Stupid, stupid, stupid.

I know you’re thinking the moral of that story is “Don’t go sticking your nose where it doesn’t belong,” or, “Don’t trust your spouse when he is holds out to you a mystery jar full of suspicious-looking glop wearing a cheesy grin and invites you to sniff it.” [Sorry, Honey, you get to be my object lesson today.]

Thus was my introduction to his lifelong love affair with horseradish.

Now I actually do like the taste of horseradish but at the time had never tried it. Some years later, he talked me into planting the stuff, and that was when I learned it only takes a snip of one tiny rootlet to reproduce a whole new plant. Even if you pull out the entire plant, it will come back unless every microscopic bit of rootlet is removed. The only way to ensure its complete removal is to also remove the dirt surrounding the entire root base.

The Columbia Encyclopedia, Sixth Edition, says of rhizome that it is a

Fleshy, creeping underground stem by means of which certain plants propagate themselves. Buds that form at the joints produce new shoots. Thus if a rhizome is cut by a cultivating tool it does not die, as would a root, but becomes several plants instead of one, which explains why such weeds as Canada thistle and crabgrass are so hard to eradicate.5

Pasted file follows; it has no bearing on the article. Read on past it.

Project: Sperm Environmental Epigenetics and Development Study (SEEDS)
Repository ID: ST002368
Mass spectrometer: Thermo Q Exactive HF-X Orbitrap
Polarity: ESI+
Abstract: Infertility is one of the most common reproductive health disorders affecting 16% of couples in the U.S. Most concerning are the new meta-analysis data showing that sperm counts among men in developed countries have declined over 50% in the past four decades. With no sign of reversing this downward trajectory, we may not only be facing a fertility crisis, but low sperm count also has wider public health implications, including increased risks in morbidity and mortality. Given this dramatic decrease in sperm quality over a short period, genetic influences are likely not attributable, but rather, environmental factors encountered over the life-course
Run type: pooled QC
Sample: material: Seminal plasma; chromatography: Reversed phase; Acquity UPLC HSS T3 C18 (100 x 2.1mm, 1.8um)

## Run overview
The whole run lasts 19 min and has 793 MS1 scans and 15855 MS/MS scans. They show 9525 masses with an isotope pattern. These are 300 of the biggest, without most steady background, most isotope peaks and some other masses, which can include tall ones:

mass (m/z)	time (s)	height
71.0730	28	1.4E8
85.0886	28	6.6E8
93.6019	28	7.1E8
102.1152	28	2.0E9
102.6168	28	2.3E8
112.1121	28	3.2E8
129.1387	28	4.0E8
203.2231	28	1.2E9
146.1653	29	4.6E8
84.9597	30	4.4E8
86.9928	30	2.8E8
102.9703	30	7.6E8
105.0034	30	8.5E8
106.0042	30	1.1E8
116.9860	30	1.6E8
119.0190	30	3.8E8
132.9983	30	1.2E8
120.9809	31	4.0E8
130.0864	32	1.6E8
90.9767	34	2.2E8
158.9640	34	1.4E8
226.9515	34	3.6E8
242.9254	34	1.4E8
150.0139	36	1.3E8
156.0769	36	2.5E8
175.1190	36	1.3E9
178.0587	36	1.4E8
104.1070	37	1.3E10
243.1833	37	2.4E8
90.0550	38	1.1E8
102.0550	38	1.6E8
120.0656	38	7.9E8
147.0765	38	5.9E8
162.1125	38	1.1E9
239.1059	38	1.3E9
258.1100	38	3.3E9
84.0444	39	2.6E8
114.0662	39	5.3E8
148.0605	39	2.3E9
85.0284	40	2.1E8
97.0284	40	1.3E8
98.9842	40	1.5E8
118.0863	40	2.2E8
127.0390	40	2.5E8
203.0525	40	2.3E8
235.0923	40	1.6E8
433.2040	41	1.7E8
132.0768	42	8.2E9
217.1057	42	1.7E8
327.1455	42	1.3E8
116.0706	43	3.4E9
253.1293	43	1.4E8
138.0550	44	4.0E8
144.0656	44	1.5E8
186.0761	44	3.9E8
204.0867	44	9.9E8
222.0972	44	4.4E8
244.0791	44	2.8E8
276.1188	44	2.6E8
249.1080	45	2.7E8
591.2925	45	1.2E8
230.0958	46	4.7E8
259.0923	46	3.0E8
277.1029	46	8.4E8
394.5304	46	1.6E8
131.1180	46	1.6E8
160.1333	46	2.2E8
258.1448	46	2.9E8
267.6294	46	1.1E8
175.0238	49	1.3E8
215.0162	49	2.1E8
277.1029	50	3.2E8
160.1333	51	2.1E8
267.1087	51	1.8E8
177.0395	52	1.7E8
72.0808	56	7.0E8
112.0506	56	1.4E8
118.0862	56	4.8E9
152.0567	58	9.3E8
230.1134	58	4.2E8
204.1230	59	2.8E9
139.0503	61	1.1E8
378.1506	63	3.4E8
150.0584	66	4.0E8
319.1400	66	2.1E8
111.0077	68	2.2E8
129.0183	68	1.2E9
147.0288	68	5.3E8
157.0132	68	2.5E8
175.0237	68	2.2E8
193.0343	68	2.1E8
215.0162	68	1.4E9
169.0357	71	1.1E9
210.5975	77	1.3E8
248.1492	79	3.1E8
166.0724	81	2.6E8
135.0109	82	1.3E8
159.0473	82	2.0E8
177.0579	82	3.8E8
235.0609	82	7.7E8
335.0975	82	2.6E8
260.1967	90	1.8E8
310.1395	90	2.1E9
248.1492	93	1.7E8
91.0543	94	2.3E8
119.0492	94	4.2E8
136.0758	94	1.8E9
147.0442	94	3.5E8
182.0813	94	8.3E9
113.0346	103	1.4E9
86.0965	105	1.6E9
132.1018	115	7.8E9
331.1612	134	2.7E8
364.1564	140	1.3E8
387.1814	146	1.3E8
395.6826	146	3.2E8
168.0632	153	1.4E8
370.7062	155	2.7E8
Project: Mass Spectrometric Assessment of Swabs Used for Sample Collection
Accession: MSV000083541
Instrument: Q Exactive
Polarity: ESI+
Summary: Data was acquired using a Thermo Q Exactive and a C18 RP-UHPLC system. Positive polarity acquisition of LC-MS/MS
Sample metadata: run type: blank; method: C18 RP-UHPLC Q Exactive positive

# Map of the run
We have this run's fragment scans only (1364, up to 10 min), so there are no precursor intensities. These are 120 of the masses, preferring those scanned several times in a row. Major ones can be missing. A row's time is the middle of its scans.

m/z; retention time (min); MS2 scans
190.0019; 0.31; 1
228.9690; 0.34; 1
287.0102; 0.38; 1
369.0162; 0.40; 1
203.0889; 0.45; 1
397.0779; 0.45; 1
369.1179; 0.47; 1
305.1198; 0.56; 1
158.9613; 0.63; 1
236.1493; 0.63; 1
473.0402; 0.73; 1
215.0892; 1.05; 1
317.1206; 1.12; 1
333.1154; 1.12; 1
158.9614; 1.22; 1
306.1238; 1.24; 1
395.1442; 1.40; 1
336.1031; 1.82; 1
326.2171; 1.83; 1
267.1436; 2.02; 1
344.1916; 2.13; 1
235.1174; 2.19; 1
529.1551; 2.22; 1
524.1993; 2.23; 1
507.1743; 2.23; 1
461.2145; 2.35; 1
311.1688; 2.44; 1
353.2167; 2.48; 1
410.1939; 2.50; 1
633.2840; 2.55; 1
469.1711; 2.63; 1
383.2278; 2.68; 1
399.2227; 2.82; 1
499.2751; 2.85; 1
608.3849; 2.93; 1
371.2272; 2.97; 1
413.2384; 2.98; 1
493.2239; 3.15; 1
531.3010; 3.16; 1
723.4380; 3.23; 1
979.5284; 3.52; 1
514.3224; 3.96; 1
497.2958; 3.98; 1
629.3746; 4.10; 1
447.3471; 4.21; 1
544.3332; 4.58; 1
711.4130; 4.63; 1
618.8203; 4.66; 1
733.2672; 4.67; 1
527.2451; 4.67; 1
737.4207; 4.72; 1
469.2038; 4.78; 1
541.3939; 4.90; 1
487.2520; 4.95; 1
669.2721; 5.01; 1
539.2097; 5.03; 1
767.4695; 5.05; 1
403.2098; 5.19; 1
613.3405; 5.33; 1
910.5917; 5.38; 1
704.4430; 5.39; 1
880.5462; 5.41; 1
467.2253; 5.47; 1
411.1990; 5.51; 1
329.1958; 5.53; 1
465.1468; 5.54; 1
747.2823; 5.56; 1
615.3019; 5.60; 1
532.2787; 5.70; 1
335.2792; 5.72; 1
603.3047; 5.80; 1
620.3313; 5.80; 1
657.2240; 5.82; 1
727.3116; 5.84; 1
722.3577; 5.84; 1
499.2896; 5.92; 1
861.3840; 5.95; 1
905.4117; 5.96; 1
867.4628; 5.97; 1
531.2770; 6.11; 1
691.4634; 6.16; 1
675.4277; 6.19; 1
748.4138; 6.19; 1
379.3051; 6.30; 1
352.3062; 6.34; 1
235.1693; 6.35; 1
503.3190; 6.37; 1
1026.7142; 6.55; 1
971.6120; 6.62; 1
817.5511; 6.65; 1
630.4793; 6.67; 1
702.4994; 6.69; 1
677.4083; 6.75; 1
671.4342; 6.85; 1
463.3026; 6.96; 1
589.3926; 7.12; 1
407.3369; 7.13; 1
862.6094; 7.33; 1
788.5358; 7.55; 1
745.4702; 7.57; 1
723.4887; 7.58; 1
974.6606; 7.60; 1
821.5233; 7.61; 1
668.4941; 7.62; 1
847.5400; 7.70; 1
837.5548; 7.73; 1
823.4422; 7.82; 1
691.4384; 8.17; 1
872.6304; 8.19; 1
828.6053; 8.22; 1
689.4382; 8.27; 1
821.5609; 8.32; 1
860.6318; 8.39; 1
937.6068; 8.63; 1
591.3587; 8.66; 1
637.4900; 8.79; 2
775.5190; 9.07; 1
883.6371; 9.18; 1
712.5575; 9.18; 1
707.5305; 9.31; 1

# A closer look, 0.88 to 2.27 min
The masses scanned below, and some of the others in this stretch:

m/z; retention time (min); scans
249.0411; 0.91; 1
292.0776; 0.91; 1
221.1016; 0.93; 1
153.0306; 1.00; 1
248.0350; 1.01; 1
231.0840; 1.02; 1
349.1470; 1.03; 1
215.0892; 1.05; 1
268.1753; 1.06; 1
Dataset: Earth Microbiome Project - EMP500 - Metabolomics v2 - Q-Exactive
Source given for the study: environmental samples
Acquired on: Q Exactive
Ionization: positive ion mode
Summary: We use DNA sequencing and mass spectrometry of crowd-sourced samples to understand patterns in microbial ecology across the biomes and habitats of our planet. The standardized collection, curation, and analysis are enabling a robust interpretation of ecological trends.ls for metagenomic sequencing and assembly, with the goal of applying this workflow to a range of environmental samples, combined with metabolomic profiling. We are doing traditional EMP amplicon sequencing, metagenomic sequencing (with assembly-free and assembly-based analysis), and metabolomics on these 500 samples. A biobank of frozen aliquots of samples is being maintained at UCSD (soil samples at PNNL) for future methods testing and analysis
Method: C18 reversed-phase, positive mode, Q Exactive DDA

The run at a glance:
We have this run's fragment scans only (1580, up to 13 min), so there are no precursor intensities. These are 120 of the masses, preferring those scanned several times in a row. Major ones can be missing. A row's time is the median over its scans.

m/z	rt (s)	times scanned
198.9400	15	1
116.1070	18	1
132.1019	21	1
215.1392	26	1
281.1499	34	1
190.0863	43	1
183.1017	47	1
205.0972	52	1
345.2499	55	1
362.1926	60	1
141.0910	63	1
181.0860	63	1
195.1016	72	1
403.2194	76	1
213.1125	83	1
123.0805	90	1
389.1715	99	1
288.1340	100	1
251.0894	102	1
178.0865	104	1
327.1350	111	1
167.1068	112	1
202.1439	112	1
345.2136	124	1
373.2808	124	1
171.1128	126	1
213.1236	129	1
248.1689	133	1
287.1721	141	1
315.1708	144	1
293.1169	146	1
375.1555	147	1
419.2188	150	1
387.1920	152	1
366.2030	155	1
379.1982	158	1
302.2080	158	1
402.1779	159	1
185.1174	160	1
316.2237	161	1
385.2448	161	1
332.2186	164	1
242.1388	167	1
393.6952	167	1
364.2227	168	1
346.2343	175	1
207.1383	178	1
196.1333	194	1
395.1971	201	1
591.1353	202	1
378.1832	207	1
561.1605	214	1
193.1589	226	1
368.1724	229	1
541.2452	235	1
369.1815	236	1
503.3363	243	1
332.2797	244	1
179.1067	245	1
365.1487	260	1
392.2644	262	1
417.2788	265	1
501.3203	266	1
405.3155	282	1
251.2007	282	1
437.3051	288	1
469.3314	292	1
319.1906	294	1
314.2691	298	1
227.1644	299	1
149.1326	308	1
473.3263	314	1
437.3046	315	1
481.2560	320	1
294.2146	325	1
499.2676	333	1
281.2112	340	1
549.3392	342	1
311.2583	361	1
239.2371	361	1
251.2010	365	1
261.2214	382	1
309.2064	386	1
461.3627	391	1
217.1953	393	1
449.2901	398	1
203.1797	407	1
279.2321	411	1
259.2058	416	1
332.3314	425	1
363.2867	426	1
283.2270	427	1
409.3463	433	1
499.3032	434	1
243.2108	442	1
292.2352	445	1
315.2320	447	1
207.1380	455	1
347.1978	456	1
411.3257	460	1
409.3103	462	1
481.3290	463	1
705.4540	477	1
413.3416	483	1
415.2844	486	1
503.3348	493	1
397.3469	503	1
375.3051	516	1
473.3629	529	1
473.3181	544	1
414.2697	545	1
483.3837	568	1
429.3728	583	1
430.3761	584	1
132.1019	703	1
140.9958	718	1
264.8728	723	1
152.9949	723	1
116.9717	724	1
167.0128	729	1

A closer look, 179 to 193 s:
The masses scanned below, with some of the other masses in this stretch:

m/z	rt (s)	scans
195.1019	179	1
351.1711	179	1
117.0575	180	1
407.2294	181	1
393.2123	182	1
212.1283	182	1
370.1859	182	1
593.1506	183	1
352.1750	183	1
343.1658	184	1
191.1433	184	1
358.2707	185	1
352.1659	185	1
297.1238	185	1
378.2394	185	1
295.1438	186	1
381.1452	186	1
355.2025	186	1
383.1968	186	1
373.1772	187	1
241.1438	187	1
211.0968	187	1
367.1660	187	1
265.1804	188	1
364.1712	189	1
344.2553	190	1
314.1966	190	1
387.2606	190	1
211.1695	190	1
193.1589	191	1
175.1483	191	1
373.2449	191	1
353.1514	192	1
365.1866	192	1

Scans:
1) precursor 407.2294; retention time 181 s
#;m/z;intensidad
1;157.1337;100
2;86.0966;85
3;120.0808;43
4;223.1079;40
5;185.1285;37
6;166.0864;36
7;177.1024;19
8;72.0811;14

The bamboo forest at Hōkohu-ji, Kamakura, a city in Kanagawa Prefecture, Japan. Photo courtesy of Urashimataro / CC-By-Sa 3.0

Anyone who has been around running bamboo understands how formidable eradication of the plant is once it has been established:

As the rhizomes spread underground, they will eventually travel upwards to create a new culm. This process takes place each year and is observed when new shoots becomes visible arising from the soil. Depending on the variety of bamboo and growing conditions, this is normally observed in the spring season. The behavior of rhizomes is put into two distinct categories, running and clumping. … Running bamboos are characterized as having self-propagating rhizomes which travel underground, and eventually breech the surface to create a Culm. The rhizomes travel horizontally, and have the ability to move through 20 feet of soil in a single season. The direction and distance of rhizome growth is unpredictable. They are most commonly found naturally in temperate regions, with the most notable genera being Phyllostachys and Pleioblastus. Most varieties are cold hardy and are able to survive in below freezing temperatures. Running bamboos are invasive by nature and will spread rapidly if not controlled.6

You can quickly see the application when applying this knowledge to the phrase “root of bitterness” from Hebrews 12. Bitterness grows in the heart, hidden under the surface. Unseen by others, it sends its rhizomes in long tentacles that, left uncheck, will eventually consume your entire being. The only way to remove it is to remove the soil of your heart which surrounds each rootlet. Otherwise, you risk it reproducing and spreading.